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26 October 2006 Edition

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Moyross - problems are surmountable

Maurice Quinlivan, Sinn Féin General Election candidate standing in Limerick City with the houses in the background in Limerick County

Limerick community abandoned by government

With a number of recent shootings, two young children seriously injured in a firebomb attack last month and families feeling forced to move out of the area, the Limerick housing estate of Moyross has been in the news headlines for all the wrong reasons. Here, ELLA O'DWYER speaks to Sinn Féin Limerick East general election candidate Maurice Quinlivan about the reality of life in Moyross and the nature of the problems faced by local residents.

Maurice Quinliven describes Moyross as "a typical working class estate that the government has basically opted out of."

Made up of twelve estates "most of which you never hear about because there's no trouble in them", a major problem faced by Moyross is that there are two local authorities responsible for its administration.

While the houses come under the responsibility of the City Council, about 400 houses in one part of Moyross are built on County Council land and so the people in these homes vote in the County Council election. The County Councillors have no interest whatsoever in Moyross and scarcely ever go there.

The County Council should take responsibility for services in the area, things like rubbish collection, gritting the roads, lighting and the like but there are no services in Moyross. The area would fare better if it came under the responsibility of the City Council.

For Quinlivan a key development for Moyross would be to end County Council authority over any part and let the entire area be run by the City Council.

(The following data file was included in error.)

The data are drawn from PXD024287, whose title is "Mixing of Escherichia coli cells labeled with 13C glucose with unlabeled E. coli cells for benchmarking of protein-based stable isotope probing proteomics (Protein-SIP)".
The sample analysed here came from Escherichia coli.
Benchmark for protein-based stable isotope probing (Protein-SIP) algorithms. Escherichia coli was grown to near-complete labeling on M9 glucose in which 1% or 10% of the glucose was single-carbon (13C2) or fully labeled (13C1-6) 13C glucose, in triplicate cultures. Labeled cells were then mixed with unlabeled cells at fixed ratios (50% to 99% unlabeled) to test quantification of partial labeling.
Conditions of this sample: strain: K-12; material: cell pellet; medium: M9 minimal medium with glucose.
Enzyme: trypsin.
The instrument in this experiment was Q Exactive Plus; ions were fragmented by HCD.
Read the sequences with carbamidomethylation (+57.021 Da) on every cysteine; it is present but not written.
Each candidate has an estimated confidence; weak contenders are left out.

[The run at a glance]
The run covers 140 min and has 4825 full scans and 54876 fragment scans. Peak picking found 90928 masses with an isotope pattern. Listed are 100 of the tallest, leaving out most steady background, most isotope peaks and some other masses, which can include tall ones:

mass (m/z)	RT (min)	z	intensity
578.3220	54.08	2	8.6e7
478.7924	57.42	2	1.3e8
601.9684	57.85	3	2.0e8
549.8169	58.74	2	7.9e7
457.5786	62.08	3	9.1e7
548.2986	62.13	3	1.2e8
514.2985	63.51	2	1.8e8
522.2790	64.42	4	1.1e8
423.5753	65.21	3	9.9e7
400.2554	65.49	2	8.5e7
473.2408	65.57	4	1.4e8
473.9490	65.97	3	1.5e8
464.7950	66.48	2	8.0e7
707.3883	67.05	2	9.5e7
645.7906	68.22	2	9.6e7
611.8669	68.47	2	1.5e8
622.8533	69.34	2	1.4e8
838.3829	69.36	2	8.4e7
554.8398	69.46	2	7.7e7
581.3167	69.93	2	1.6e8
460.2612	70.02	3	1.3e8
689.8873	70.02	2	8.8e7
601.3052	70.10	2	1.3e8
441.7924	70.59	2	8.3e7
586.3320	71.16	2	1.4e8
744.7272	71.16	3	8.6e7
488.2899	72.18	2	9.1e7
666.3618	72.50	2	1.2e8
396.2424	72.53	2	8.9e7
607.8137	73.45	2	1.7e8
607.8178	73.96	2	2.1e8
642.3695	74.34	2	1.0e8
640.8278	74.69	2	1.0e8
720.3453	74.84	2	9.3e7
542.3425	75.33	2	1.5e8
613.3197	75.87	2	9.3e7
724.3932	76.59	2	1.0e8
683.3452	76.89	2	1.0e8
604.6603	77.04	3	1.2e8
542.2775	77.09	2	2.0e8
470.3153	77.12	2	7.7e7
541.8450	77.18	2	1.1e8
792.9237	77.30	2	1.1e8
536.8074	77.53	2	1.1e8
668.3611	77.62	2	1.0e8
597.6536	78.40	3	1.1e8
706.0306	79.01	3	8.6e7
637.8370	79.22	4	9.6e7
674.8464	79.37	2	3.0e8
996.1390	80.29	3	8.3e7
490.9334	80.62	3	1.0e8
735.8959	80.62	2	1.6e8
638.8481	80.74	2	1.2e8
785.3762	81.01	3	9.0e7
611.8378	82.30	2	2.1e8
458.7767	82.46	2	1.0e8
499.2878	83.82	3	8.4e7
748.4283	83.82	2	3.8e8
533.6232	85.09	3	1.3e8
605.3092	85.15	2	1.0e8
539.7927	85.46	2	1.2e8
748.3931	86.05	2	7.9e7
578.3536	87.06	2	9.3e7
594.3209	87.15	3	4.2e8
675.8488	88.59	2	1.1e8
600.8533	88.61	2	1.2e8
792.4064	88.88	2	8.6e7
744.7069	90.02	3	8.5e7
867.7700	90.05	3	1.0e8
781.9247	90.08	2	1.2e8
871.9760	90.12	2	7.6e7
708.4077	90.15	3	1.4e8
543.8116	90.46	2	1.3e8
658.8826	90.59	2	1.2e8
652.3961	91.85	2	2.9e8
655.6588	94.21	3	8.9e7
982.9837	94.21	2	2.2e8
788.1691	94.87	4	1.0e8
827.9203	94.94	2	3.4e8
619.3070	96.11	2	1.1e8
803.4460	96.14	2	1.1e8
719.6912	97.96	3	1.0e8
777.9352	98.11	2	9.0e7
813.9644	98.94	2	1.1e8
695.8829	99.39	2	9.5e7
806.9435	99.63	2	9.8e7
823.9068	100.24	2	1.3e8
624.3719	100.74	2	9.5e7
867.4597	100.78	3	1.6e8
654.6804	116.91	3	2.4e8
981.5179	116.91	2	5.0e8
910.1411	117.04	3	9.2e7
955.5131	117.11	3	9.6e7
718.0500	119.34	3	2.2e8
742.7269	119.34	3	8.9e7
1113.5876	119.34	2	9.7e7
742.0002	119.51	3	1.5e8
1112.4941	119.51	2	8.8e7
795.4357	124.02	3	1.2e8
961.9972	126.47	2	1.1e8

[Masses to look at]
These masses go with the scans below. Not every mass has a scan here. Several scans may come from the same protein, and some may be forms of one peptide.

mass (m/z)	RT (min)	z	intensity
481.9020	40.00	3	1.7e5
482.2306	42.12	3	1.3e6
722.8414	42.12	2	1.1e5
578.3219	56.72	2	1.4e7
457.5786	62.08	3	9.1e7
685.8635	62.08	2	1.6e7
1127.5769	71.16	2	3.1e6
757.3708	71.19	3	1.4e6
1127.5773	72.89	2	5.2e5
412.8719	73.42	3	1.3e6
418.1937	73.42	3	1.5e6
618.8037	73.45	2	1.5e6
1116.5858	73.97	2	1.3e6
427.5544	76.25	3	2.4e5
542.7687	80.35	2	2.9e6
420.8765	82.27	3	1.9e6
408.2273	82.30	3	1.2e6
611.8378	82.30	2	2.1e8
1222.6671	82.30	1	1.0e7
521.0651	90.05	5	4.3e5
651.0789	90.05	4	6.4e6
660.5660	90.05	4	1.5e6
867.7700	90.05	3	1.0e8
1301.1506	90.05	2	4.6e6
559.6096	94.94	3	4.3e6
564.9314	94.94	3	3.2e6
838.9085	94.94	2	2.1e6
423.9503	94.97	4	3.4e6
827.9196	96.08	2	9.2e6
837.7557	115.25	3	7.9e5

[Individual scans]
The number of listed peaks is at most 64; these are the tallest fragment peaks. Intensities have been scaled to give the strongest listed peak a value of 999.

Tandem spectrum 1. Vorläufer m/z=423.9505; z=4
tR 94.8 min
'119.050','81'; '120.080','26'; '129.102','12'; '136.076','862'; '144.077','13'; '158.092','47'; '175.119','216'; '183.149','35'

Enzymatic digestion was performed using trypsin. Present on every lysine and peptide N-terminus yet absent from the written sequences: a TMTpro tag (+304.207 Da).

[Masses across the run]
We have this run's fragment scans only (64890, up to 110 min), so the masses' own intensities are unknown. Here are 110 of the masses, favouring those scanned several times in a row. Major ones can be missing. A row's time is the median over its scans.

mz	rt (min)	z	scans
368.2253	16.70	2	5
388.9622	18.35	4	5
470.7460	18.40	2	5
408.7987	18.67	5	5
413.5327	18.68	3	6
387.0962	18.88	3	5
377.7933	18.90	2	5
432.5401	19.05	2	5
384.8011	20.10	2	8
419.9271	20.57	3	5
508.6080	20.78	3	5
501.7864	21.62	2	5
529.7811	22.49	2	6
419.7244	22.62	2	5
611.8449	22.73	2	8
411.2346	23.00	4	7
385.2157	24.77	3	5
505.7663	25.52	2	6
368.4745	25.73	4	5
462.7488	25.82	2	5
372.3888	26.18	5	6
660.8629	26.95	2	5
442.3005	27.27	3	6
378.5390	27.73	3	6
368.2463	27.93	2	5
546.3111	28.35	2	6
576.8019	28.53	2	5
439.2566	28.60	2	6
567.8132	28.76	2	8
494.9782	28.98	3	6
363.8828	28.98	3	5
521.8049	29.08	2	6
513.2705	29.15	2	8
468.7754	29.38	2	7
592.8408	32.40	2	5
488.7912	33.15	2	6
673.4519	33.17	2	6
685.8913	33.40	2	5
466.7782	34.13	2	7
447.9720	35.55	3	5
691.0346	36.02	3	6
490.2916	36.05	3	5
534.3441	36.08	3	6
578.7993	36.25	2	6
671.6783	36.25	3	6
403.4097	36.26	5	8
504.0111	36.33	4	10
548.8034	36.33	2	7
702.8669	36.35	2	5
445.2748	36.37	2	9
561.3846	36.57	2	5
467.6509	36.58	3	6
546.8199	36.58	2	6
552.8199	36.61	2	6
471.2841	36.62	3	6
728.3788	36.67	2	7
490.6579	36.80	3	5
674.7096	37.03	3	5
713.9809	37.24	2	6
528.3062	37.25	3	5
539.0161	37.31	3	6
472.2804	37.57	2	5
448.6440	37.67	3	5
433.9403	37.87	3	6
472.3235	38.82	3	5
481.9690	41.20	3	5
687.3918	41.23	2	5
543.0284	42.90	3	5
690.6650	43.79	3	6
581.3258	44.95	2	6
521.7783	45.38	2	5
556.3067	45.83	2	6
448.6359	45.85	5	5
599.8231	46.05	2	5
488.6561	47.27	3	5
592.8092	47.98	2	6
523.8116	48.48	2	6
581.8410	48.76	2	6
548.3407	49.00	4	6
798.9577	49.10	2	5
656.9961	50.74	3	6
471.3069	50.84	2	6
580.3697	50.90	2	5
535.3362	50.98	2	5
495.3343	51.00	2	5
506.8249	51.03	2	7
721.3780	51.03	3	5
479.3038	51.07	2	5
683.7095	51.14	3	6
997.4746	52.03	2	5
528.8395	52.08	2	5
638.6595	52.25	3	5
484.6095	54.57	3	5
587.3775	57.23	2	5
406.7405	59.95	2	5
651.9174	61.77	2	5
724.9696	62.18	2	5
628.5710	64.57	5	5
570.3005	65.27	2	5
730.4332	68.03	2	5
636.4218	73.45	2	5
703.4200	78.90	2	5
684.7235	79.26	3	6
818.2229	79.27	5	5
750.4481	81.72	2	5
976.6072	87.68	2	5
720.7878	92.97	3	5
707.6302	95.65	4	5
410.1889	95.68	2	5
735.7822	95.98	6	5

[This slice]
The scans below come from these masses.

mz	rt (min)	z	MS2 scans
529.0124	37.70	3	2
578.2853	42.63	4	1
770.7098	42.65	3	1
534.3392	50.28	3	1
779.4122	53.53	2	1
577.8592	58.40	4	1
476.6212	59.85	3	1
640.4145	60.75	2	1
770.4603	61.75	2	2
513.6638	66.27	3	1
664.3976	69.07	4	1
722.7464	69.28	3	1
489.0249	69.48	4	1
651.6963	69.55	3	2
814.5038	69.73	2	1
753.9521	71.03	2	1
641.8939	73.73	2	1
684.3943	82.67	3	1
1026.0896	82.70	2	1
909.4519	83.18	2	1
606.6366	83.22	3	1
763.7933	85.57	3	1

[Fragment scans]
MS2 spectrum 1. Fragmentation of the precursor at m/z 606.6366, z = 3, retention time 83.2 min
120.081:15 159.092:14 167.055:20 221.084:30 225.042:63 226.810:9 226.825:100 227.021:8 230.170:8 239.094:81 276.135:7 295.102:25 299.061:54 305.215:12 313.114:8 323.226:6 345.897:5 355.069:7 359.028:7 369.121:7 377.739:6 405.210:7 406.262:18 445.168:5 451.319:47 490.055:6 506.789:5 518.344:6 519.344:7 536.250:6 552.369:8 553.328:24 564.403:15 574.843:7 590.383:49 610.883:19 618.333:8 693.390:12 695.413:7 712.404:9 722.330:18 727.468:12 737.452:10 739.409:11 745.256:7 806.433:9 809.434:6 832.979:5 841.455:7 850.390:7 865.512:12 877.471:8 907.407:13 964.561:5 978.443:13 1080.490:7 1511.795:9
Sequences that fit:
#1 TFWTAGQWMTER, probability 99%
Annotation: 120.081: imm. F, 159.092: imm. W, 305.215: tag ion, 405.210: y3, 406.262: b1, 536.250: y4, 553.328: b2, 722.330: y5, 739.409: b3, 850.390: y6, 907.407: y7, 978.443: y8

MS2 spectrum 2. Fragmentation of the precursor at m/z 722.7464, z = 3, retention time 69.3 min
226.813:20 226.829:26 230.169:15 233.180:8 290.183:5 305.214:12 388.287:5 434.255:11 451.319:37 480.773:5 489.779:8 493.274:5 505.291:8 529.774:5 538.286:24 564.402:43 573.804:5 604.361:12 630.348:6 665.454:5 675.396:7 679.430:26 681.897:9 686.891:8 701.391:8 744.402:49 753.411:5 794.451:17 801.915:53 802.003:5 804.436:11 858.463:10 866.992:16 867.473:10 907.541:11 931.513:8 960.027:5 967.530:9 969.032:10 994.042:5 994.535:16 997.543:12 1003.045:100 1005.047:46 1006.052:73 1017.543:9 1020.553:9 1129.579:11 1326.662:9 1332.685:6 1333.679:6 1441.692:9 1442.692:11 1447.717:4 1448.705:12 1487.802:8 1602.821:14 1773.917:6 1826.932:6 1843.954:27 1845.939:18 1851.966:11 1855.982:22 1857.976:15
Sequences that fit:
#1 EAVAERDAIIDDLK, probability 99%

There's a lack of local political representation from that part of the Moyross area and there's a poor electoral turn out.

This makes for a problematic cycle in that lack of local representation disempowers the community when it comes to trying to secure community services and the lack of government input cultivates disillusionment with the electoral process. "Because the government have opted out, the people of Moyross vote less and less. In fact many of them didn't even know who their local councillors were.

"The most cringingly embarrassing thing I encountered in my whole life was attending a public meeting in Moyross recently. All seven local councillors were invited and only two had the decency to turn up. People in the audience were jumping up saying 'where's our local councillors?' The chair told them there were two present and the audience replied by saying 'point them out - we don't know who they are. The only politicians we ever see in the area are Willie O' Dea and Maurice Quinlivan.'

I was sitting there embarrassed for the two councillors at the meeting, one from Fine Gael and the other from Labour. At least they had the decency to turn up but they had let it go so far that nobody knew who they were."

Quinlivan has a lot of time for the people of Moyross, the vast majority of whom "are very decent people who lack a voice". There's no jobs on the estate, just one factory and most people work outside the area.